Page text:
Rittal has now published a white paper which considers the role of power distribution units in cutting-edge IT infrastructures.
The recent, rapid increase in global digitisation has led to a steep rise in the numbers of companies installing new, more powerful IT systems to support their operations.
The new reality is that having access to fail-safe, secure IT has become an existential requirement for many businesses. And a key part of ensuring IT reliability is delivering a stable power supply.
The power source for data centre servers is taken from the mains supply, via into socket systems in the IT racks known as the power distribution units.
Power distribution units (PDUs) are becoming ever more sophisticated in response to the expansion of data centres, and the changing needs of operators.
In part these are around budget management and expenditure; IT operating overheads are rising and optimising energy costs in data centres has become a key performance goal.
But efficiencies and cost-saving measures must not cut across an overriding need to ensure a secure, year-round 24/7 service to support and underpin customer operations.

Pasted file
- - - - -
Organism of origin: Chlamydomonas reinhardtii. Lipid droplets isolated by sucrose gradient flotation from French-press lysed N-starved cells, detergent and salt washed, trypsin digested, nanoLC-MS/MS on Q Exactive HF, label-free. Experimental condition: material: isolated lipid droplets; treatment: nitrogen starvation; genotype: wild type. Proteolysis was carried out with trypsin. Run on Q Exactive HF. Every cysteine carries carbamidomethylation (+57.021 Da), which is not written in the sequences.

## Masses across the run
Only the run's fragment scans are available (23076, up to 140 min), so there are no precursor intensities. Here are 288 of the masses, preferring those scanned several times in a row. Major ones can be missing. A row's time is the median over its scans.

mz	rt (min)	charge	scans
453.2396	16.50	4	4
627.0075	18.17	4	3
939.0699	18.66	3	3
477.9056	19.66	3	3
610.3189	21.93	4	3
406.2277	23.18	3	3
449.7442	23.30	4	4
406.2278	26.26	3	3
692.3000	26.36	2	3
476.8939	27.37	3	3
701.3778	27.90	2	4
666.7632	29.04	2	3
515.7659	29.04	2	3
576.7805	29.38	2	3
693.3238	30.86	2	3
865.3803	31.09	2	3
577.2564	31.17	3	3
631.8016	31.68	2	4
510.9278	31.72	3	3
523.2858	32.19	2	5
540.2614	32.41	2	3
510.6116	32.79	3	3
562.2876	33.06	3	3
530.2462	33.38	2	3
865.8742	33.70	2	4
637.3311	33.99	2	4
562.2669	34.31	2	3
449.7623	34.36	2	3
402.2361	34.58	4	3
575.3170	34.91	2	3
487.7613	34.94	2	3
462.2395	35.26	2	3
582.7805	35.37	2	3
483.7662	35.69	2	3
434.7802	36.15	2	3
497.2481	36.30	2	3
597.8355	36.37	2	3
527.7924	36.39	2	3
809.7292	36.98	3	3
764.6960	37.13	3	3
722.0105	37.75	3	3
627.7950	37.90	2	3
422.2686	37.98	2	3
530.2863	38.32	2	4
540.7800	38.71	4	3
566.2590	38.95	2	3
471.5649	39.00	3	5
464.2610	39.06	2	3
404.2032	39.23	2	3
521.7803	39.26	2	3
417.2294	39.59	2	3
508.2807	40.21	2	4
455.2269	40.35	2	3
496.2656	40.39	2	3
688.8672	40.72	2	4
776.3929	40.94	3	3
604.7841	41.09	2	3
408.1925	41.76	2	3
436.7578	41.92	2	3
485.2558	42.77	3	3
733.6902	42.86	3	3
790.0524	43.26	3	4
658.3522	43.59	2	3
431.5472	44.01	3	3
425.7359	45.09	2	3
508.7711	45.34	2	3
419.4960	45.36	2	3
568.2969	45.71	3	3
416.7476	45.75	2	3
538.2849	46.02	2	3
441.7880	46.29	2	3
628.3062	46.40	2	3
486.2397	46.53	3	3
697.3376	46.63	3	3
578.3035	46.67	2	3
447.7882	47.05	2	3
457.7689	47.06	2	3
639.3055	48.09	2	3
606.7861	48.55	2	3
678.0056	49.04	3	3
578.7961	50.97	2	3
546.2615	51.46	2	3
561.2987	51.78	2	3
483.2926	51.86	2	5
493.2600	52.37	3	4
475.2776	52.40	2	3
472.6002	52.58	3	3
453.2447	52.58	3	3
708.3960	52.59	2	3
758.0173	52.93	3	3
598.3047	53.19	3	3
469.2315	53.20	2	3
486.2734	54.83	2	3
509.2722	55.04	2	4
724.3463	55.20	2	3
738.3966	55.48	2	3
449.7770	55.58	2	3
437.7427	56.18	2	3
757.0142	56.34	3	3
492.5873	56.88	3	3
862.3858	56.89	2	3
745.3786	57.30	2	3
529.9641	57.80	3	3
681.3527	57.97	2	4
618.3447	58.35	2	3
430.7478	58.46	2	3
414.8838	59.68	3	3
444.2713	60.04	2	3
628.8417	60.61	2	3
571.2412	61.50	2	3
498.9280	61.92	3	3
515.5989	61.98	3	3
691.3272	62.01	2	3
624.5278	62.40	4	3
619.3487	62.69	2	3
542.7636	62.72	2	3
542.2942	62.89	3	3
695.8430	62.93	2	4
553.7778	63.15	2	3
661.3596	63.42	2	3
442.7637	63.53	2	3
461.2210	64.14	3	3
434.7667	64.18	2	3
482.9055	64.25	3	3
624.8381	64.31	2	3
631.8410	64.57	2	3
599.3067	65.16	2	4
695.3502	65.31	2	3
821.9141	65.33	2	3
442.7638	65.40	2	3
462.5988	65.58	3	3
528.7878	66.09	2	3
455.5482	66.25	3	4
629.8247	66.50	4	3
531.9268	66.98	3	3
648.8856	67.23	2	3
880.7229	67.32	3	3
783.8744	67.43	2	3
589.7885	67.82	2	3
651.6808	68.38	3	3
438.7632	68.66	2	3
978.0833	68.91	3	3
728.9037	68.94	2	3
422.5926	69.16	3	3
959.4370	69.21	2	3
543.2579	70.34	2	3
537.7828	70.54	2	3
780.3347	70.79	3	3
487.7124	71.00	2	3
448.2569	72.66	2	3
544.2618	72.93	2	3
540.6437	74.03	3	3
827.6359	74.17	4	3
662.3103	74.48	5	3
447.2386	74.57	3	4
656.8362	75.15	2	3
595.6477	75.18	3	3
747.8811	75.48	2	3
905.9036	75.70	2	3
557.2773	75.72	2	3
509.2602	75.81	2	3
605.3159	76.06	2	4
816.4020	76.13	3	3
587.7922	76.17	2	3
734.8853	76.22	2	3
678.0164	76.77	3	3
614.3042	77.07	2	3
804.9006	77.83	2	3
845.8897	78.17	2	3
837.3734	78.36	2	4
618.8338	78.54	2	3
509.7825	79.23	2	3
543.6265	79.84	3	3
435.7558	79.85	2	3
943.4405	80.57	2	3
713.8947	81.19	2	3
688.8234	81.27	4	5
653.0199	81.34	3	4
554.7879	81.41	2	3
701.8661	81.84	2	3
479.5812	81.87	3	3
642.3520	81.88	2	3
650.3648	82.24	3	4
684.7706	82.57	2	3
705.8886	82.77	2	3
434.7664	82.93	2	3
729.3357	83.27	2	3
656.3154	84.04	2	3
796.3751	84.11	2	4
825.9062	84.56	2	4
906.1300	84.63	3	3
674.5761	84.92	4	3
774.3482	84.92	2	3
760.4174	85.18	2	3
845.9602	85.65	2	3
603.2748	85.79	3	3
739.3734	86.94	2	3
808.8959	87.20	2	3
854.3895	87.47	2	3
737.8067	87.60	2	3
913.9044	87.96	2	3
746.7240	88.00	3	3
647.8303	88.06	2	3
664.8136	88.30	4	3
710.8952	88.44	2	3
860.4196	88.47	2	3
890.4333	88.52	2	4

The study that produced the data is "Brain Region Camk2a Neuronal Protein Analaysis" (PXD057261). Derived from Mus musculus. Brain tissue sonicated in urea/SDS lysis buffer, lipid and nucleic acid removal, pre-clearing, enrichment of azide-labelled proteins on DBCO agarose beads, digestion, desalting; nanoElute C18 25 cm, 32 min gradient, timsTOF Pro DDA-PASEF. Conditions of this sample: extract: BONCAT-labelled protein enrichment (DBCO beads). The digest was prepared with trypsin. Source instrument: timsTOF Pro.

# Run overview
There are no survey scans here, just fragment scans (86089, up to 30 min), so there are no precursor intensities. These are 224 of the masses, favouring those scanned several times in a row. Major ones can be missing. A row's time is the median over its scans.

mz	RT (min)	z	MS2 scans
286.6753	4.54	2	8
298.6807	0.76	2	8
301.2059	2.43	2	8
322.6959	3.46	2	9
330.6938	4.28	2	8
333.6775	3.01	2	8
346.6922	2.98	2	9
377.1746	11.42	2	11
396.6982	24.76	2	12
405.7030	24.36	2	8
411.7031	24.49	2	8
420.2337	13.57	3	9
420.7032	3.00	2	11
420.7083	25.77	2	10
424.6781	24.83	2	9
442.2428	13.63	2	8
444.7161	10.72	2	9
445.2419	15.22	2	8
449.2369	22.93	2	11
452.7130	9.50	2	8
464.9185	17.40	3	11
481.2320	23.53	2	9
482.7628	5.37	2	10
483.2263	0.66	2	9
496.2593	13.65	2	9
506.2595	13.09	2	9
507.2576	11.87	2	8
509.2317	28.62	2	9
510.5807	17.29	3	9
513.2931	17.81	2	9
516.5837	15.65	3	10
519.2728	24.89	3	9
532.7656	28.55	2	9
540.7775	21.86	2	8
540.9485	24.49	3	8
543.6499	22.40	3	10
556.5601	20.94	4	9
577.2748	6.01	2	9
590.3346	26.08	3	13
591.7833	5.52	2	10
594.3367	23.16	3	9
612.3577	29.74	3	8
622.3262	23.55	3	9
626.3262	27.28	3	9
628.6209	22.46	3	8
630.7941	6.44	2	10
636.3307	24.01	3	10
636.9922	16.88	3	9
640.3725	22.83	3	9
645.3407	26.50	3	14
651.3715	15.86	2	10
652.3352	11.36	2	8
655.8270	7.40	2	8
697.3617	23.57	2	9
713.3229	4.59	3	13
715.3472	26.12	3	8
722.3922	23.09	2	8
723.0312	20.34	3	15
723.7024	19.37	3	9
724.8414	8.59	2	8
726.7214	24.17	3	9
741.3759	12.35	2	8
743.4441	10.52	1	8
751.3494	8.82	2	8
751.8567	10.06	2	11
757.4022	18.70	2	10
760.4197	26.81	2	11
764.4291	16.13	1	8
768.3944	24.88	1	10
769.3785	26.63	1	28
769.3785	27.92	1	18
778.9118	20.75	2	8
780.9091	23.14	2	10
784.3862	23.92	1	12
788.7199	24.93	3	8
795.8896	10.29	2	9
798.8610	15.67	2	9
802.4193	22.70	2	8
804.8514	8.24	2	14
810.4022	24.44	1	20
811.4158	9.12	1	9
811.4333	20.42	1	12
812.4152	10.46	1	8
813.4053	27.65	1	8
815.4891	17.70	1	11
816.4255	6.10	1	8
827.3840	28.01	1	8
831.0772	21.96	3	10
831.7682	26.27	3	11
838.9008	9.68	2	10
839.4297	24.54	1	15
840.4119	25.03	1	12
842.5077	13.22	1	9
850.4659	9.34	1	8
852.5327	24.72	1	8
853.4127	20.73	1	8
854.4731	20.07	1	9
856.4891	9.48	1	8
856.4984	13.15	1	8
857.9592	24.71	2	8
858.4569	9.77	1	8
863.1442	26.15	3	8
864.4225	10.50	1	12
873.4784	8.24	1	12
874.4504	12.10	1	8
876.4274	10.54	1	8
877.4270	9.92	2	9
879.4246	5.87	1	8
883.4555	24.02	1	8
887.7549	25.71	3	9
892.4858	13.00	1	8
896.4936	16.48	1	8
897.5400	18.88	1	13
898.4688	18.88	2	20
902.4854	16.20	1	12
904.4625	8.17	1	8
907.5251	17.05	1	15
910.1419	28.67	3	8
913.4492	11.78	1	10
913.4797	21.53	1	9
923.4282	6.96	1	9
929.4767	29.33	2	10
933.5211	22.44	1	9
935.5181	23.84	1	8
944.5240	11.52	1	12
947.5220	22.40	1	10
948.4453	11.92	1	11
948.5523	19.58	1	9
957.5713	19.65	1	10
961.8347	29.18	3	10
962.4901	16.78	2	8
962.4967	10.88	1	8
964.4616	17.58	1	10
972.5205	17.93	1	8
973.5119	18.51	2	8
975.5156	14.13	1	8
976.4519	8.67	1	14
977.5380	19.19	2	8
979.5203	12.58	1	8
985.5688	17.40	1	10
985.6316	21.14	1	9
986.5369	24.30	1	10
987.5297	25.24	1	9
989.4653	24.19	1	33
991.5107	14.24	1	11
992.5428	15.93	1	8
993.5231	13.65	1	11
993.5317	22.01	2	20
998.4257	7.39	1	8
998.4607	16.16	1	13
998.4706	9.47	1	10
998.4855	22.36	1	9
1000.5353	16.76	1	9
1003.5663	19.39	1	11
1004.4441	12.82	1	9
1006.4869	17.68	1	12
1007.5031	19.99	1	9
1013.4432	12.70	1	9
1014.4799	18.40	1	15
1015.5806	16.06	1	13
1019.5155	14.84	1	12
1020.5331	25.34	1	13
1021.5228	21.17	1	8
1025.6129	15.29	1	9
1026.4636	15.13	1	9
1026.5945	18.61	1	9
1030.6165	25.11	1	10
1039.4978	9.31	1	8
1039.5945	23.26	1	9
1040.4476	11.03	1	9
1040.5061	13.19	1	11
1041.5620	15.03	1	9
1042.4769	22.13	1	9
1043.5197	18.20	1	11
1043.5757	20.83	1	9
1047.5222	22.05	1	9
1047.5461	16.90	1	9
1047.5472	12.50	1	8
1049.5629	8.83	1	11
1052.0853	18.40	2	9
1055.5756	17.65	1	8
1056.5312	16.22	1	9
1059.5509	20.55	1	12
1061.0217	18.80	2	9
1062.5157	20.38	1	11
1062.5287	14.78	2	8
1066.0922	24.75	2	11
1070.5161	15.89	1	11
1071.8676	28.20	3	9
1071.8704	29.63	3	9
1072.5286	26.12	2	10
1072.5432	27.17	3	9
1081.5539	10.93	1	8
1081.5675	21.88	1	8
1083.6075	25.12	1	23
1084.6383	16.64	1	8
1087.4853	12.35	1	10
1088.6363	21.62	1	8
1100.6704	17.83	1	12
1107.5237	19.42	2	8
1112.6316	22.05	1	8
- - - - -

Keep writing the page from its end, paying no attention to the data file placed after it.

The new generation of intelligent PDUs form the basis of a safe, efficient and energy-optimised data centre operation.
They can monitor and control the power supply down to the level of individual socket outlets. They also support remote maintenance, are network-capable and provide an increasingly important role in energy management.
Intelligent PDUs allow IT managers to not only monitor overall energy costs but they also identify where those costs are coming from and therefore, potentially, how to lower them.
All this data collectively builds a picture that underpins both the commercial success and the technical planning of modern data centres.